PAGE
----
Obeah and Amerindian Practices
Inquice Web

Old Higue 'Old Higue Counting Rice' © Wayne Moses 2000

The story is that the ole higue, the Guyanese form of a human vampire, capable of discarding her skin takes the form of an old woman living in a community. At night she transforms herself into a ball of fire, flies from her own house up into the sky and then lands on the roof of another house where there is a baby in a cradle underneath a sheet whose blood she will suck dry and then go home. The suspicions of the community are soon aroused and the school children cry "ole higue" at her; they make chalk marks, on the bridge to her house, the door, the jalousie window. But the legend goes that she crosses these marks bravely.

Then the community sets a trap. When the ole higue flies abroad another night she finds that the baby in the cradle is clothed in a blue night gown. There is a heap of rice grains near to the cot and the smell of asfoetida. These cast a spell on the ole higue who has to count the grains of rice, and if she loses her way, she has to start counting again. The light of morning comes and the ole higue still has not finished counting the grains of rice. People burst into the room pick up cabbage broom and begin to belabour the ole higue. They beat her to death, with great emotion "You gwine pay for your sins before you die" they say.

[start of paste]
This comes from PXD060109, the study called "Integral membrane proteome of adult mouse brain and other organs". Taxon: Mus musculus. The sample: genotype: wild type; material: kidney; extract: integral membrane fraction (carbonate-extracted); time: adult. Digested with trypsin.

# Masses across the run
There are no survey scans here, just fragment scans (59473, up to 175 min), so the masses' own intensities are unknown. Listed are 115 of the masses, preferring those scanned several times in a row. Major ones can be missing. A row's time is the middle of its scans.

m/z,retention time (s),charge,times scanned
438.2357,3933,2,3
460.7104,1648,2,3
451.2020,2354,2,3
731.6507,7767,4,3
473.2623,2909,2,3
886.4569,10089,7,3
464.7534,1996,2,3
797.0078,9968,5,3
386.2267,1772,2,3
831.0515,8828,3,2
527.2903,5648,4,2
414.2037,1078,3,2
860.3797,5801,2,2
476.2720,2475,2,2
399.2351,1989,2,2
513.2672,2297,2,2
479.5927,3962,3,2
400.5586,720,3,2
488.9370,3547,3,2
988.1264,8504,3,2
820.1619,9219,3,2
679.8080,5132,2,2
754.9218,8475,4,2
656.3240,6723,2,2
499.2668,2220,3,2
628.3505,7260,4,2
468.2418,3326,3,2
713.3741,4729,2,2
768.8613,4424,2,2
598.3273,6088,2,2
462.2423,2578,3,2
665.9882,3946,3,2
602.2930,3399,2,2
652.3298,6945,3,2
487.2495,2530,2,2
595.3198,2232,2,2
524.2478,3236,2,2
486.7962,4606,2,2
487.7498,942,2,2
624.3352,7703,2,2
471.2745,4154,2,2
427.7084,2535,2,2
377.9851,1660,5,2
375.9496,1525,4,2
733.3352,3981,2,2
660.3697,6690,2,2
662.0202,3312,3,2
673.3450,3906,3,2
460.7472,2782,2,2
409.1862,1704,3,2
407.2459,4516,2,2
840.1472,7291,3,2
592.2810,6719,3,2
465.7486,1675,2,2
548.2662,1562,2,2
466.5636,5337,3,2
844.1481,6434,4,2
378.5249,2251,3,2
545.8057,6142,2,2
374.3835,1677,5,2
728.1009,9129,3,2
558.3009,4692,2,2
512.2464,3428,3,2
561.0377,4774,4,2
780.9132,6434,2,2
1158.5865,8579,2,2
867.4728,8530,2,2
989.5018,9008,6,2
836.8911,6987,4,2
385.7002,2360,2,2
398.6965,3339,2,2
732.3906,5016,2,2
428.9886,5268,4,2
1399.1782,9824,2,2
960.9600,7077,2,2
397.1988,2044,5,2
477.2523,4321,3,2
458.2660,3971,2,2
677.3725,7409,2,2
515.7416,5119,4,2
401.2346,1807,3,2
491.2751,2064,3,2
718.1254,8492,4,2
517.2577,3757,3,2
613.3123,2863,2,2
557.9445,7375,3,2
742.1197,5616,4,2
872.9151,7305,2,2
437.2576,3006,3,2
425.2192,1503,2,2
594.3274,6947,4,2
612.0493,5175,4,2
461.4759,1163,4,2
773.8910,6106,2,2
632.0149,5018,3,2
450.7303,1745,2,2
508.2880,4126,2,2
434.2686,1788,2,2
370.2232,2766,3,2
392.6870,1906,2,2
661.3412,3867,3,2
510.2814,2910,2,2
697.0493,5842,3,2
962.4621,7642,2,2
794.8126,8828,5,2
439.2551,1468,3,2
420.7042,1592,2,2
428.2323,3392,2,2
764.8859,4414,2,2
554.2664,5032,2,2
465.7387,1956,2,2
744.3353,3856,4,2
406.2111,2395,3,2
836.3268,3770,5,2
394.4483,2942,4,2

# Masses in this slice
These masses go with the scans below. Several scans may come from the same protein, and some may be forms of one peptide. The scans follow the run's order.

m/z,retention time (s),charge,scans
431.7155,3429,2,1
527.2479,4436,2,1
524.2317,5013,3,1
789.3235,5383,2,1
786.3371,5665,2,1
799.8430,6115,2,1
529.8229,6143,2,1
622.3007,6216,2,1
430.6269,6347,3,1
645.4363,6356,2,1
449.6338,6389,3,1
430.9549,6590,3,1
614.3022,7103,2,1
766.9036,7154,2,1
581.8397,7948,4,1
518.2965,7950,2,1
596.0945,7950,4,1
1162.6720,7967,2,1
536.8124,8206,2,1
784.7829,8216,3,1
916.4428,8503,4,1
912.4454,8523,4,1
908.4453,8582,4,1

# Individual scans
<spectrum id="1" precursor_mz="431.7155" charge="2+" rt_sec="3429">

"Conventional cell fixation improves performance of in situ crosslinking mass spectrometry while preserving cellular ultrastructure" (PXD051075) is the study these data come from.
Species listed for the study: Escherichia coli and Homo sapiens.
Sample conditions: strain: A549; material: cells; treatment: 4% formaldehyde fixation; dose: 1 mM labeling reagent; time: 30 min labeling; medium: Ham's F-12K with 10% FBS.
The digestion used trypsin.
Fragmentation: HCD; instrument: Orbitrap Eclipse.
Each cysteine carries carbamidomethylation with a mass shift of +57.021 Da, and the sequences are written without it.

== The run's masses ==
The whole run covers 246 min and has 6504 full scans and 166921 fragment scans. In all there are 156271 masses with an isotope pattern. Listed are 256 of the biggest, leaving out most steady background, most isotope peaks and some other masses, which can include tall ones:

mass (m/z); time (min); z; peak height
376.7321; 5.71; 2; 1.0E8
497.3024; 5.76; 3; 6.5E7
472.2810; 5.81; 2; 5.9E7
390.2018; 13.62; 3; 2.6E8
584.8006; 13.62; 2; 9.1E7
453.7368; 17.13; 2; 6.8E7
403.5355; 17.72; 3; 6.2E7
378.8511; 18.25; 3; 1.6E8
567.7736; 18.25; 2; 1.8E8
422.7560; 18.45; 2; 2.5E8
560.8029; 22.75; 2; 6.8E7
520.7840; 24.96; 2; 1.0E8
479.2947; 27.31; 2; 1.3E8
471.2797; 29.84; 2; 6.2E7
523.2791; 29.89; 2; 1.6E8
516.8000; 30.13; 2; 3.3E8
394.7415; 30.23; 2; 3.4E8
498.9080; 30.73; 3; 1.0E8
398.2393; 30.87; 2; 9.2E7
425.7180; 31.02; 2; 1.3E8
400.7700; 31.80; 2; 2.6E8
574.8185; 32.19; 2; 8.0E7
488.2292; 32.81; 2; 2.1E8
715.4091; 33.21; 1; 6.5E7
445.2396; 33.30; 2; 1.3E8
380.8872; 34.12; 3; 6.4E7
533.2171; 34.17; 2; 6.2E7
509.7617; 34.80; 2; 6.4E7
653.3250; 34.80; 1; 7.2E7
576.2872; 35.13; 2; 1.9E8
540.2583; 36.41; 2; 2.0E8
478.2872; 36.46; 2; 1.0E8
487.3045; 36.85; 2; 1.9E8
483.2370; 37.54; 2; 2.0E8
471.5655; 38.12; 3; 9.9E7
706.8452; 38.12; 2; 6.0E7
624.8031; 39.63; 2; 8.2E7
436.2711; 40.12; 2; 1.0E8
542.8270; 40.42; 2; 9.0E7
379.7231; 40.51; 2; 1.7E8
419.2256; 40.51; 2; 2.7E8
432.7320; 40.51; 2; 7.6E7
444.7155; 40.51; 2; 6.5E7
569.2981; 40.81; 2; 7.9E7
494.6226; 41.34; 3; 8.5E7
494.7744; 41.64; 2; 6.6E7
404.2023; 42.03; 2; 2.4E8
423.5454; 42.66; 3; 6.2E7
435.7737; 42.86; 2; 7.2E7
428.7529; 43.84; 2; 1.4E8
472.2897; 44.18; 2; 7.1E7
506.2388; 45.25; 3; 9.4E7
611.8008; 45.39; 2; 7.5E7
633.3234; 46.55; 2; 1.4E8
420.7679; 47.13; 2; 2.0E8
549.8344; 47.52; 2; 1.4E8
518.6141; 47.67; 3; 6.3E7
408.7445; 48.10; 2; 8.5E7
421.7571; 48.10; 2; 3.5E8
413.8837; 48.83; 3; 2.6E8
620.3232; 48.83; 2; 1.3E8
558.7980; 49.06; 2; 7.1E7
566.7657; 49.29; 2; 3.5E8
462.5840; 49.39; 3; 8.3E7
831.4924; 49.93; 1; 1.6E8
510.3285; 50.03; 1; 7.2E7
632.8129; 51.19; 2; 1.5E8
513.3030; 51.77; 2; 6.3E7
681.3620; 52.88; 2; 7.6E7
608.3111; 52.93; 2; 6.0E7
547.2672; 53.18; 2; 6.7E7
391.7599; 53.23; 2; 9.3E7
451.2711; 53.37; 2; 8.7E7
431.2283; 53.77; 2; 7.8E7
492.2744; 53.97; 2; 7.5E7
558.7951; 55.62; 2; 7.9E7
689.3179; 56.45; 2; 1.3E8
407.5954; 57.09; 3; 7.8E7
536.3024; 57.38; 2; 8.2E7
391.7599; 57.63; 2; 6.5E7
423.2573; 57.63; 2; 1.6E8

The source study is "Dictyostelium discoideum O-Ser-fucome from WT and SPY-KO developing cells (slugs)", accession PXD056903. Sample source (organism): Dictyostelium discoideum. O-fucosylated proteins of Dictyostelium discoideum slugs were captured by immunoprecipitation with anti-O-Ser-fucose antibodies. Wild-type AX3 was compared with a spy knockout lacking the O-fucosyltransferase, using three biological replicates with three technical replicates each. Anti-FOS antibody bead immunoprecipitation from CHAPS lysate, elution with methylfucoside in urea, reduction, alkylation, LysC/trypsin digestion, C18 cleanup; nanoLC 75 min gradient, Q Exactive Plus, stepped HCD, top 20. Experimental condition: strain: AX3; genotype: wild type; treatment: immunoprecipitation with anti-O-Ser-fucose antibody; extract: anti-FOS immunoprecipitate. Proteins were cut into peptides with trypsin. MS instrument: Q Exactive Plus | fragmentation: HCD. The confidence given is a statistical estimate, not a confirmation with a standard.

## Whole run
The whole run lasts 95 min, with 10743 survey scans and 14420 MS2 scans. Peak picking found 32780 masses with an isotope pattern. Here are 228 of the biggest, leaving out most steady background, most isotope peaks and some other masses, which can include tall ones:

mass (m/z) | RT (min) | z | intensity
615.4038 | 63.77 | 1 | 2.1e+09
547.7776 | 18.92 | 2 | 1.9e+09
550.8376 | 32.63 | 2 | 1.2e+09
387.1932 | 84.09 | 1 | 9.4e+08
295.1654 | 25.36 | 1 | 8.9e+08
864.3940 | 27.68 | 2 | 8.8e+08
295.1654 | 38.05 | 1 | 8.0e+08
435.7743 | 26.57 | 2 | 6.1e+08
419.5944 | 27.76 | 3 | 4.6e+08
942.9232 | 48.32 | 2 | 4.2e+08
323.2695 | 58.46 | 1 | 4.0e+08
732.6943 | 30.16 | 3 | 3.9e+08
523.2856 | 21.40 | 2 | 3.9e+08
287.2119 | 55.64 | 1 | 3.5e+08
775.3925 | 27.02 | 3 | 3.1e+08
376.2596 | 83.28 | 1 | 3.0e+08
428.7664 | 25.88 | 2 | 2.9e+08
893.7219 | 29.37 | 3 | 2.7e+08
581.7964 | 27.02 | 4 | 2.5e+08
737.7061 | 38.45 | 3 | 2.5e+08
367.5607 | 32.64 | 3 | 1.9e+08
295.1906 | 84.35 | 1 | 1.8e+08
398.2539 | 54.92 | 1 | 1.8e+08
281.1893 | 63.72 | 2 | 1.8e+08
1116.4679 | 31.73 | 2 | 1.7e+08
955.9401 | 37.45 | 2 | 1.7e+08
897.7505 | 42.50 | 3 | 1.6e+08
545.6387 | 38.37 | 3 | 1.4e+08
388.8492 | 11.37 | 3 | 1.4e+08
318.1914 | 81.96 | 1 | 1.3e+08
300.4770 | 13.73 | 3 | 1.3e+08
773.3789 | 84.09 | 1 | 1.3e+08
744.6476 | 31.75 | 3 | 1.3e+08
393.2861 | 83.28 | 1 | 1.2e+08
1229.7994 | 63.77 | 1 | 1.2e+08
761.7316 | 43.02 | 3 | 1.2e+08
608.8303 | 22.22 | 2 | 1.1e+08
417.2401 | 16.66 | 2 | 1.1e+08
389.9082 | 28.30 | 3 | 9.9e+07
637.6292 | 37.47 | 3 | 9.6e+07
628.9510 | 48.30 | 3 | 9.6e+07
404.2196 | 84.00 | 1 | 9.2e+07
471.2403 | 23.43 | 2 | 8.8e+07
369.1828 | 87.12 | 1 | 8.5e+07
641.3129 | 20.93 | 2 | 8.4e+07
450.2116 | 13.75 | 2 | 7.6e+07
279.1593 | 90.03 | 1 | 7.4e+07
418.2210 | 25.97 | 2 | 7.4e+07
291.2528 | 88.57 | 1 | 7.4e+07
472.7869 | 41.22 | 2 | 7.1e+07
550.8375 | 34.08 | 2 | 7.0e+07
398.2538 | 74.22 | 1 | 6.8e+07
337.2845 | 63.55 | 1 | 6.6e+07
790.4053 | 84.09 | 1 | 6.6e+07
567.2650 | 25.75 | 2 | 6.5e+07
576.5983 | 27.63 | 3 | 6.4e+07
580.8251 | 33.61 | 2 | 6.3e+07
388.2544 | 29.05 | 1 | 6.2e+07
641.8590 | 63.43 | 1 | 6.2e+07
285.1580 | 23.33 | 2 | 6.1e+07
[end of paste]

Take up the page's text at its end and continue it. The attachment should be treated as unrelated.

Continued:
The Old Higue waits until the early hours of the morning and when everyone is asleep; then the Old Higue sheds its human skin; then the Old Higue travels in a ball of fire searching for victims; then the Old Higue slips through the keyhole of the house of its chosen victim; then the Old Higue sucks the blood of a child dry, dry, dry! Oh, the deep fear of it is enough to cause a child to remain awake all night, every night.

Excerpt from Caribbean Stories, by Andrew A. Munroe

Queh Queh

Pre-nuptial dances and songs bordering on the sensuous from West Africa rehearse the bride's part and a help to prepare her for the future -'Lend me our mortar" is one of the queh queh songs. Some of the songs inclued "Oman a Heavy Load", "Gal you glorious marnin come", "Buy me lova wan shut, Me go wash am." These dances and songs often end in sessions of wild abandon.


Monster in river opposite Timehri Airport. It is supposed to be found in the deeps of the Waratilla Creek opposite Timehri. In an answer to a signal from a macaw this monster rises from below to attack the occupants of any boat which happens to be passing. This is an Amerindian belief and they say bubbling water can be seen over the spot where the monster is located.


I would like to thank Norman Gonsalves, Ramnauth Sookraj, and other members of Wayne's Guyana Mailing List (WGML) for their input and contributions to this page.

I would like to thank Caribbean Folklore and Andrew A. Munroe for letting me use excerpts from Caribbean Stories by Andrew A. Munroe on this page. Also by Andrew A. Munroe is The Obeah Woman May.

The Dictionary of Guyanese Folklore (National History and Arts Council, Georgetown, Guyana; 1975) was also used as a reference in this work.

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Last Updated on : Saturday, January 29, 2011